Larkhall Athletic FA Trophy

Larkhall Athletic progress into the FA Trophy Fourth Round with memorable win over AFC Totton - Credit: Larkhall Athletic / Chris Ryan

Having progressed through five matches to reach the Fourth Round, starting their journey all the way back on 30th October with a 5-1 demolition of Paulton Rovers, Larkhall’s reward for a stellar cup run was a trip to National League giants Stockport County.

“Some of the lads really wanted Wrexham, but they came and went, Notts County came and went and then Plymouth Parkway were pulled out”.

Pausing, before resuming with noticeable hesitancy in her voice, Tracey clarifies whilst there is obviously nothing wrong with Plymouth Parkway, they just didn’t want to draw a team they already shared their division with. Larkhall wanted a glamour tie. Boy did they get it.

“When Stockport County were pulled out, we were absolutely gobsmacked and thrilled. It’s all been very exciting”.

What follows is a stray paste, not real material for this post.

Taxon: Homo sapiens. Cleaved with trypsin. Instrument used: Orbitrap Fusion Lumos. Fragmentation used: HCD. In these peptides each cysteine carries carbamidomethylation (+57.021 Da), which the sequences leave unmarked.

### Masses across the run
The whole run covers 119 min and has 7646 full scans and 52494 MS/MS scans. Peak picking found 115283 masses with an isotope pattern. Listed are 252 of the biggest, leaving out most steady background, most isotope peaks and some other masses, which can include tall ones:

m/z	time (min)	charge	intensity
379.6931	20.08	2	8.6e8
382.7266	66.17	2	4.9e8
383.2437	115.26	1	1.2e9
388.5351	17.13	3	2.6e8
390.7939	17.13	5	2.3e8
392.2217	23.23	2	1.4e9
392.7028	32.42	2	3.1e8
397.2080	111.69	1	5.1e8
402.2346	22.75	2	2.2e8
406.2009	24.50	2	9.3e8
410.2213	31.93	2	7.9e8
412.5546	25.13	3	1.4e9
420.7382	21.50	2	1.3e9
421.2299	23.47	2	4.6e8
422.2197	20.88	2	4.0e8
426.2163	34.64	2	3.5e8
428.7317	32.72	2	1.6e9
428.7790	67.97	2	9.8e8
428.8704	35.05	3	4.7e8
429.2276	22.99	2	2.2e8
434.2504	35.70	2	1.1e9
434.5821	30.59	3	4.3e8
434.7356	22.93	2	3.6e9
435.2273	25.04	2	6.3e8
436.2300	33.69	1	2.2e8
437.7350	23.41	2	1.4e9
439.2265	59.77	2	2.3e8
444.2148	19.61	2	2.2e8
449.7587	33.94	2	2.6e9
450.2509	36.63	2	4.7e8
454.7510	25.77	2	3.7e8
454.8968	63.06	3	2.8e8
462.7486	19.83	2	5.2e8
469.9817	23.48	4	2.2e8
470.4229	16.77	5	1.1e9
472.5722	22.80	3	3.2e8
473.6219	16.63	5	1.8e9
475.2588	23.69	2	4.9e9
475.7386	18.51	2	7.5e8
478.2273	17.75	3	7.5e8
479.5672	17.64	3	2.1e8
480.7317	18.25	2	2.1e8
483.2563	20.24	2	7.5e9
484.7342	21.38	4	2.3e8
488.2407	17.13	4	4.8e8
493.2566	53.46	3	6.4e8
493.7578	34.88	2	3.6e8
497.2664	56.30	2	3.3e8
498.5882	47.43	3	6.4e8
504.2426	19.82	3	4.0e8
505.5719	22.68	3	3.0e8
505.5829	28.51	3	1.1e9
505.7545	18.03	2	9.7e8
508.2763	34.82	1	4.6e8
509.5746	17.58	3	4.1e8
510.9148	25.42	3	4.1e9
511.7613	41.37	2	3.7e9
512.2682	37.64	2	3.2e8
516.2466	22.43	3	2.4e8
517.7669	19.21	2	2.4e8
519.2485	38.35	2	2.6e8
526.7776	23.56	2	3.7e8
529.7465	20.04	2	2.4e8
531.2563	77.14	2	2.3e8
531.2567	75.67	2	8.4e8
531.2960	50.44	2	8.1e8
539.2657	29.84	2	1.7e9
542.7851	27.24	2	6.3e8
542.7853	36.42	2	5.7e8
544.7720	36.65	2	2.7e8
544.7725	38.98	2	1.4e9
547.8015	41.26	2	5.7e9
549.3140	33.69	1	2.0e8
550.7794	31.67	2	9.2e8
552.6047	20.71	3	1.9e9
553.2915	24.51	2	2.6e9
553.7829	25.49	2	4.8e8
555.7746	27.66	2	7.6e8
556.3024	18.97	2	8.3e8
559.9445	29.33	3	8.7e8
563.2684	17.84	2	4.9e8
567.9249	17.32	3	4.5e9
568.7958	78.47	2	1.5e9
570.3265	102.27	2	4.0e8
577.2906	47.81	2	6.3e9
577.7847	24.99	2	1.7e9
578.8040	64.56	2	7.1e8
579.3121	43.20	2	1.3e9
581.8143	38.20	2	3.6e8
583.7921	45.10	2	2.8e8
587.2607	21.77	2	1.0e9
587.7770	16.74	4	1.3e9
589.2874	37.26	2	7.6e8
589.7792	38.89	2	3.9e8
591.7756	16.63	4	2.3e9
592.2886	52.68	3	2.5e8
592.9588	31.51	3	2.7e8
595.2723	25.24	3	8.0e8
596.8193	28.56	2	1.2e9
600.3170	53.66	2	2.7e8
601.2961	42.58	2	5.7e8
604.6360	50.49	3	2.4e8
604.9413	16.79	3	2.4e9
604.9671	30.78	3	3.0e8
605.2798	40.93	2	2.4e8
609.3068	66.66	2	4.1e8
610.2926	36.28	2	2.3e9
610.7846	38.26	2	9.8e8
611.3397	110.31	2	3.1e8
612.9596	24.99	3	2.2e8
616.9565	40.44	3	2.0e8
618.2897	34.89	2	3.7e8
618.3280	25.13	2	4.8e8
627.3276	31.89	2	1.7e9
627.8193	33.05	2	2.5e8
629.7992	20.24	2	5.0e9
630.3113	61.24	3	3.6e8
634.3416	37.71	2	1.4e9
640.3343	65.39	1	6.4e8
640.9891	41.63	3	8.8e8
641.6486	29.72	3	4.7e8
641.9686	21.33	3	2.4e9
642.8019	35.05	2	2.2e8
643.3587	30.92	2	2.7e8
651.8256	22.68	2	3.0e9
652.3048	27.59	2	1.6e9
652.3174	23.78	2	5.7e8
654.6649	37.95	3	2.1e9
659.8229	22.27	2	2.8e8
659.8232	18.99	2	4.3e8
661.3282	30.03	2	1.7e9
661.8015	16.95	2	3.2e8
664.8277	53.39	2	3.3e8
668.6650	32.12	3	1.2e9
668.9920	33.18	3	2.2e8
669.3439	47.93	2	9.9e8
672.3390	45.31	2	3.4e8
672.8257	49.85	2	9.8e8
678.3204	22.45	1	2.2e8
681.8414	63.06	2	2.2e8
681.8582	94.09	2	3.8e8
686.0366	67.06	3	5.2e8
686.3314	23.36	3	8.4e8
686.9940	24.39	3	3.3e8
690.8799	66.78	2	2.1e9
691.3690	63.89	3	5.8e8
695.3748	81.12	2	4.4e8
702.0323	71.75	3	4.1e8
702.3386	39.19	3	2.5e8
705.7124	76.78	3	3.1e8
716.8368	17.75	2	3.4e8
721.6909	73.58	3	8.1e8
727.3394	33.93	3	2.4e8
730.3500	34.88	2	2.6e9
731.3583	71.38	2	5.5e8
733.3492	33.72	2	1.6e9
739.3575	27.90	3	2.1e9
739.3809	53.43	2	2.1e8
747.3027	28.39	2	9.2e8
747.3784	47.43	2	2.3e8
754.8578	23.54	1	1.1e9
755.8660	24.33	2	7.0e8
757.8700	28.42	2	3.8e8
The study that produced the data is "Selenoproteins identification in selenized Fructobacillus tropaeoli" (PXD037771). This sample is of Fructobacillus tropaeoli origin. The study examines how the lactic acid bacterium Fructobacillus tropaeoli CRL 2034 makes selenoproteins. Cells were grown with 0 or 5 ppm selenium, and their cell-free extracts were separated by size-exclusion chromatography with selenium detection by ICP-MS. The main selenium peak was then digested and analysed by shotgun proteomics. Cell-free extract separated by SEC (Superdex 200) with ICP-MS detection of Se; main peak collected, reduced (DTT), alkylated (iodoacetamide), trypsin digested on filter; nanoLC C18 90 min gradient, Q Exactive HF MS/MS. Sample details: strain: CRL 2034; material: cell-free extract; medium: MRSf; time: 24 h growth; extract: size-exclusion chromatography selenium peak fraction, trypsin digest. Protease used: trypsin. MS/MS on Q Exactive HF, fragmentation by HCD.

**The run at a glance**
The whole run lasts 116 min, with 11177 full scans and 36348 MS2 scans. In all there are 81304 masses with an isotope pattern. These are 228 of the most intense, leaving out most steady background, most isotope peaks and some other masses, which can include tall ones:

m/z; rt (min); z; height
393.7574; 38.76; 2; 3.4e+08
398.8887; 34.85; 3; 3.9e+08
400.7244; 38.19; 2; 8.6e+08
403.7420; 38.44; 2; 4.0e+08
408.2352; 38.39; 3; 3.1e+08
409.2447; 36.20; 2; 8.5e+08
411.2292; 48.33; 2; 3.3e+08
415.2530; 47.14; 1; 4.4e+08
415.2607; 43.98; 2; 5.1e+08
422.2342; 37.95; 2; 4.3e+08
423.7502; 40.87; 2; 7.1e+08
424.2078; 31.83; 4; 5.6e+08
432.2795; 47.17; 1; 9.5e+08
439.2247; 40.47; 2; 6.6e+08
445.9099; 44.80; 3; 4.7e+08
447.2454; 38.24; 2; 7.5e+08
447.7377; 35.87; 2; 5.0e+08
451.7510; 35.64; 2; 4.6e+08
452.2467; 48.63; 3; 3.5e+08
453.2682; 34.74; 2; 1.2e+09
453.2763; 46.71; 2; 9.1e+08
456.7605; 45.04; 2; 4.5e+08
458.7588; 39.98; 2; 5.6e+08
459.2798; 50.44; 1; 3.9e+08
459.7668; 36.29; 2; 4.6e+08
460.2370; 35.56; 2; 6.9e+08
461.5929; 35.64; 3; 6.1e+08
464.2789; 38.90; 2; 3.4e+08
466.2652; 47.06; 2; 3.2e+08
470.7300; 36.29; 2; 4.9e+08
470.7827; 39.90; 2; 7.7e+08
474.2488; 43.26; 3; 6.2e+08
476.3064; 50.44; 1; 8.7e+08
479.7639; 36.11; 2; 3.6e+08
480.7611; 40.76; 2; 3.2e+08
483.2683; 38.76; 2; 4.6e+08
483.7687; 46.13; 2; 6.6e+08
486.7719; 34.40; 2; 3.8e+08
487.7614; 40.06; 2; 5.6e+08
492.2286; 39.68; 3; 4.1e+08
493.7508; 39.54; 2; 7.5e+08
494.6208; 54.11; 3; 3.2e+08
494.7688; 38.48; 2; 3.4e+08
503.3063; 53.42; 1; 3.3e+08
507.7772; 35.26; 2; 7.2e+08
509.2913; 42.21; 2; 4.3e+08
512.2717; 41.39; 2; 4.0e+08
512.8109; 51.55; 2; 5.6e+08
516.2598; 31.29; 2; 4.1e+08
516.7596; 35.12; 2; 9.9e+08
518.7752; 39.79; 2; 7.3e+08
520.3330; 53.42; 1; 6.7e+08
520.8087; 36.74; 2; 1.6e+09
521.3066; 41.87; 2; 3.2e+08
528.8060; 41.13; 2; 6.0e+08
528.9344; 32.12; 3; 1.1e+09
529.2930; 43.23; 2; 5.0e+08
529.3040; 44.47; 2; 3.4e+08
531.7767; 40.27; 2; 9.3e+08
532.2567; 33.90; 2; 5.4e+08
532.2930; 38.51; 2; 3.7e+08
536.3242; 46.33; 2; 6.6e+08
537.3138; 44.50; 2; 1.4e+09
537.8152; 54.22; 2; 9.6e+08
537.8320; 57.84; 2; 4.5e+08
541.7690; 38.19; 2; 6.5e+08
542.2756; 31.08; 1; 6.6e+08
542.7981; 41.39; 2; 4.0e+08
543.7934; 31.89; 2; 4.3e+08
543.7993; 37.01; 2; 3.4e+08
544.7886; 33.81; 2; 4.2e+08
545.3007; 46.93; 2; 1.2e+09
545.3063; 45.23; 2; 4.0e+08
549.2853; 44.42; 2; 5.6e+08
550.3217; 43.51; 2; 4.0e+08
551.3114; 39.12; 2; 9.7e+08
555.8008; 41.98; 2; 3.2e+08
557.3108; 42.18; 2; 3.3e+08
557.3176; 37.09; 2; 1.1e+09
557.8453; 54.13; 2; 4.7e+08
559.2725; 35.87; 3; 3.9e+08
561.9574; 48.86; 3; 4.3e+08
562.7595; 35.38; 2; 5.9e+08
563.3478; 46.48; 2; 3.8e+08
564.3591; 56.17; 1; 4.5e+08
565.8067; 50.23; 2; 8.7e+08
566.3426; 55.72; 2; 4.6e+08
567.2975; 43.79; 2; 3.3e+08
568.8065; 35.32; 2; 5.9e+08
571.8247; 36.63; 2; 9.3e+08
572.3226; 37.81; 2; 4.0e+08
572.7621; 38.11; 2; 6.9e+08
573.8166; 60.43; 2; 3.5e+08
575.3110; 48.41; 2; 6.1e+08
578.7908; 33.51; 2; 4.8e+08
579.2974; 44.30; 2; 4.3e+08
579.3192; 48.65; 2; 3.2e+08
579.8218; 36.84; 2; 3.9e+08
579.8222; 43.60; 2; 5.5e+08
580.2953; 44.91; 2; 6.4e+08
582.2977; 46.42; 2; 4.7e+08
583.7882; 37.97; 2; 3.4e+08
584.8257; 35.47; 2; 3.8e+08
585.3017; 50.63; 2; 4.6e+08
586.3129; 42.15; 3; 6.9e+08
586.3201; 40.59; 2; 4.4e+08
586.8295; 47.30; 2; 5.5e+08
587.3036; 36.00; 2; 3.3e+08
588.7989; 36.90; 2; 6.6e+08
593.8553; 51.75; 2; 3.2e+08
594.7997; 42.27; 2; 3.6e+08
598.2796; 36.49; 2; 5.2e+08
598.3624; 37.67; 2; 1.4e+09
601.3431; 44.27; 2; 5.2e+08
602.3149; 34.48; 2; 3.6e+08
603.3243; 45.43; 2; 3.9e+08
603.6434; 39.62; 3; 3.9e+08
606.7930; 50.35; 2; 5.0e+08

Burden of history awaits eighth-tier Larkhall

There is no doubting the magnitude of this clash for the Step 4 club. The Fourth Round tie against Stockport County, is without question, the biggest match in Larkhall’s 108-year history.

Admitting this herself, Tracey revealed what this season’s FA Trophy run has meant for the town:

“We are basically a village side. We’re just up the hill, it’s quite a difficult place to get to. You can’t get coaches up here, but it is stunning when you do arrive. This is the biggest match in the club’s history”

"It's a close-knit affair at Larkhall. Our manager Ollie Price is an ex-player himself, so he understands what this means for the club".

Larkhall FA Trophy 2

Larkhall Athletic players celebrate progression into the FA Trophy Fourth Round - Credit: Larkhall Athletic / Chris Ryan

With links to the United Kingdom’s Roman past, Bath has long sat as a hub for pilgrimages to and from various different destinations around the country, but on Saturday a different sort of voyage will commence, as an army of Larkhall supporters make the 180-mile journey up North.

“The team coach is heading up before the supporters' coach, which is now full. But there are also many people making their own way up, with plenty buying their tickets on the gate”.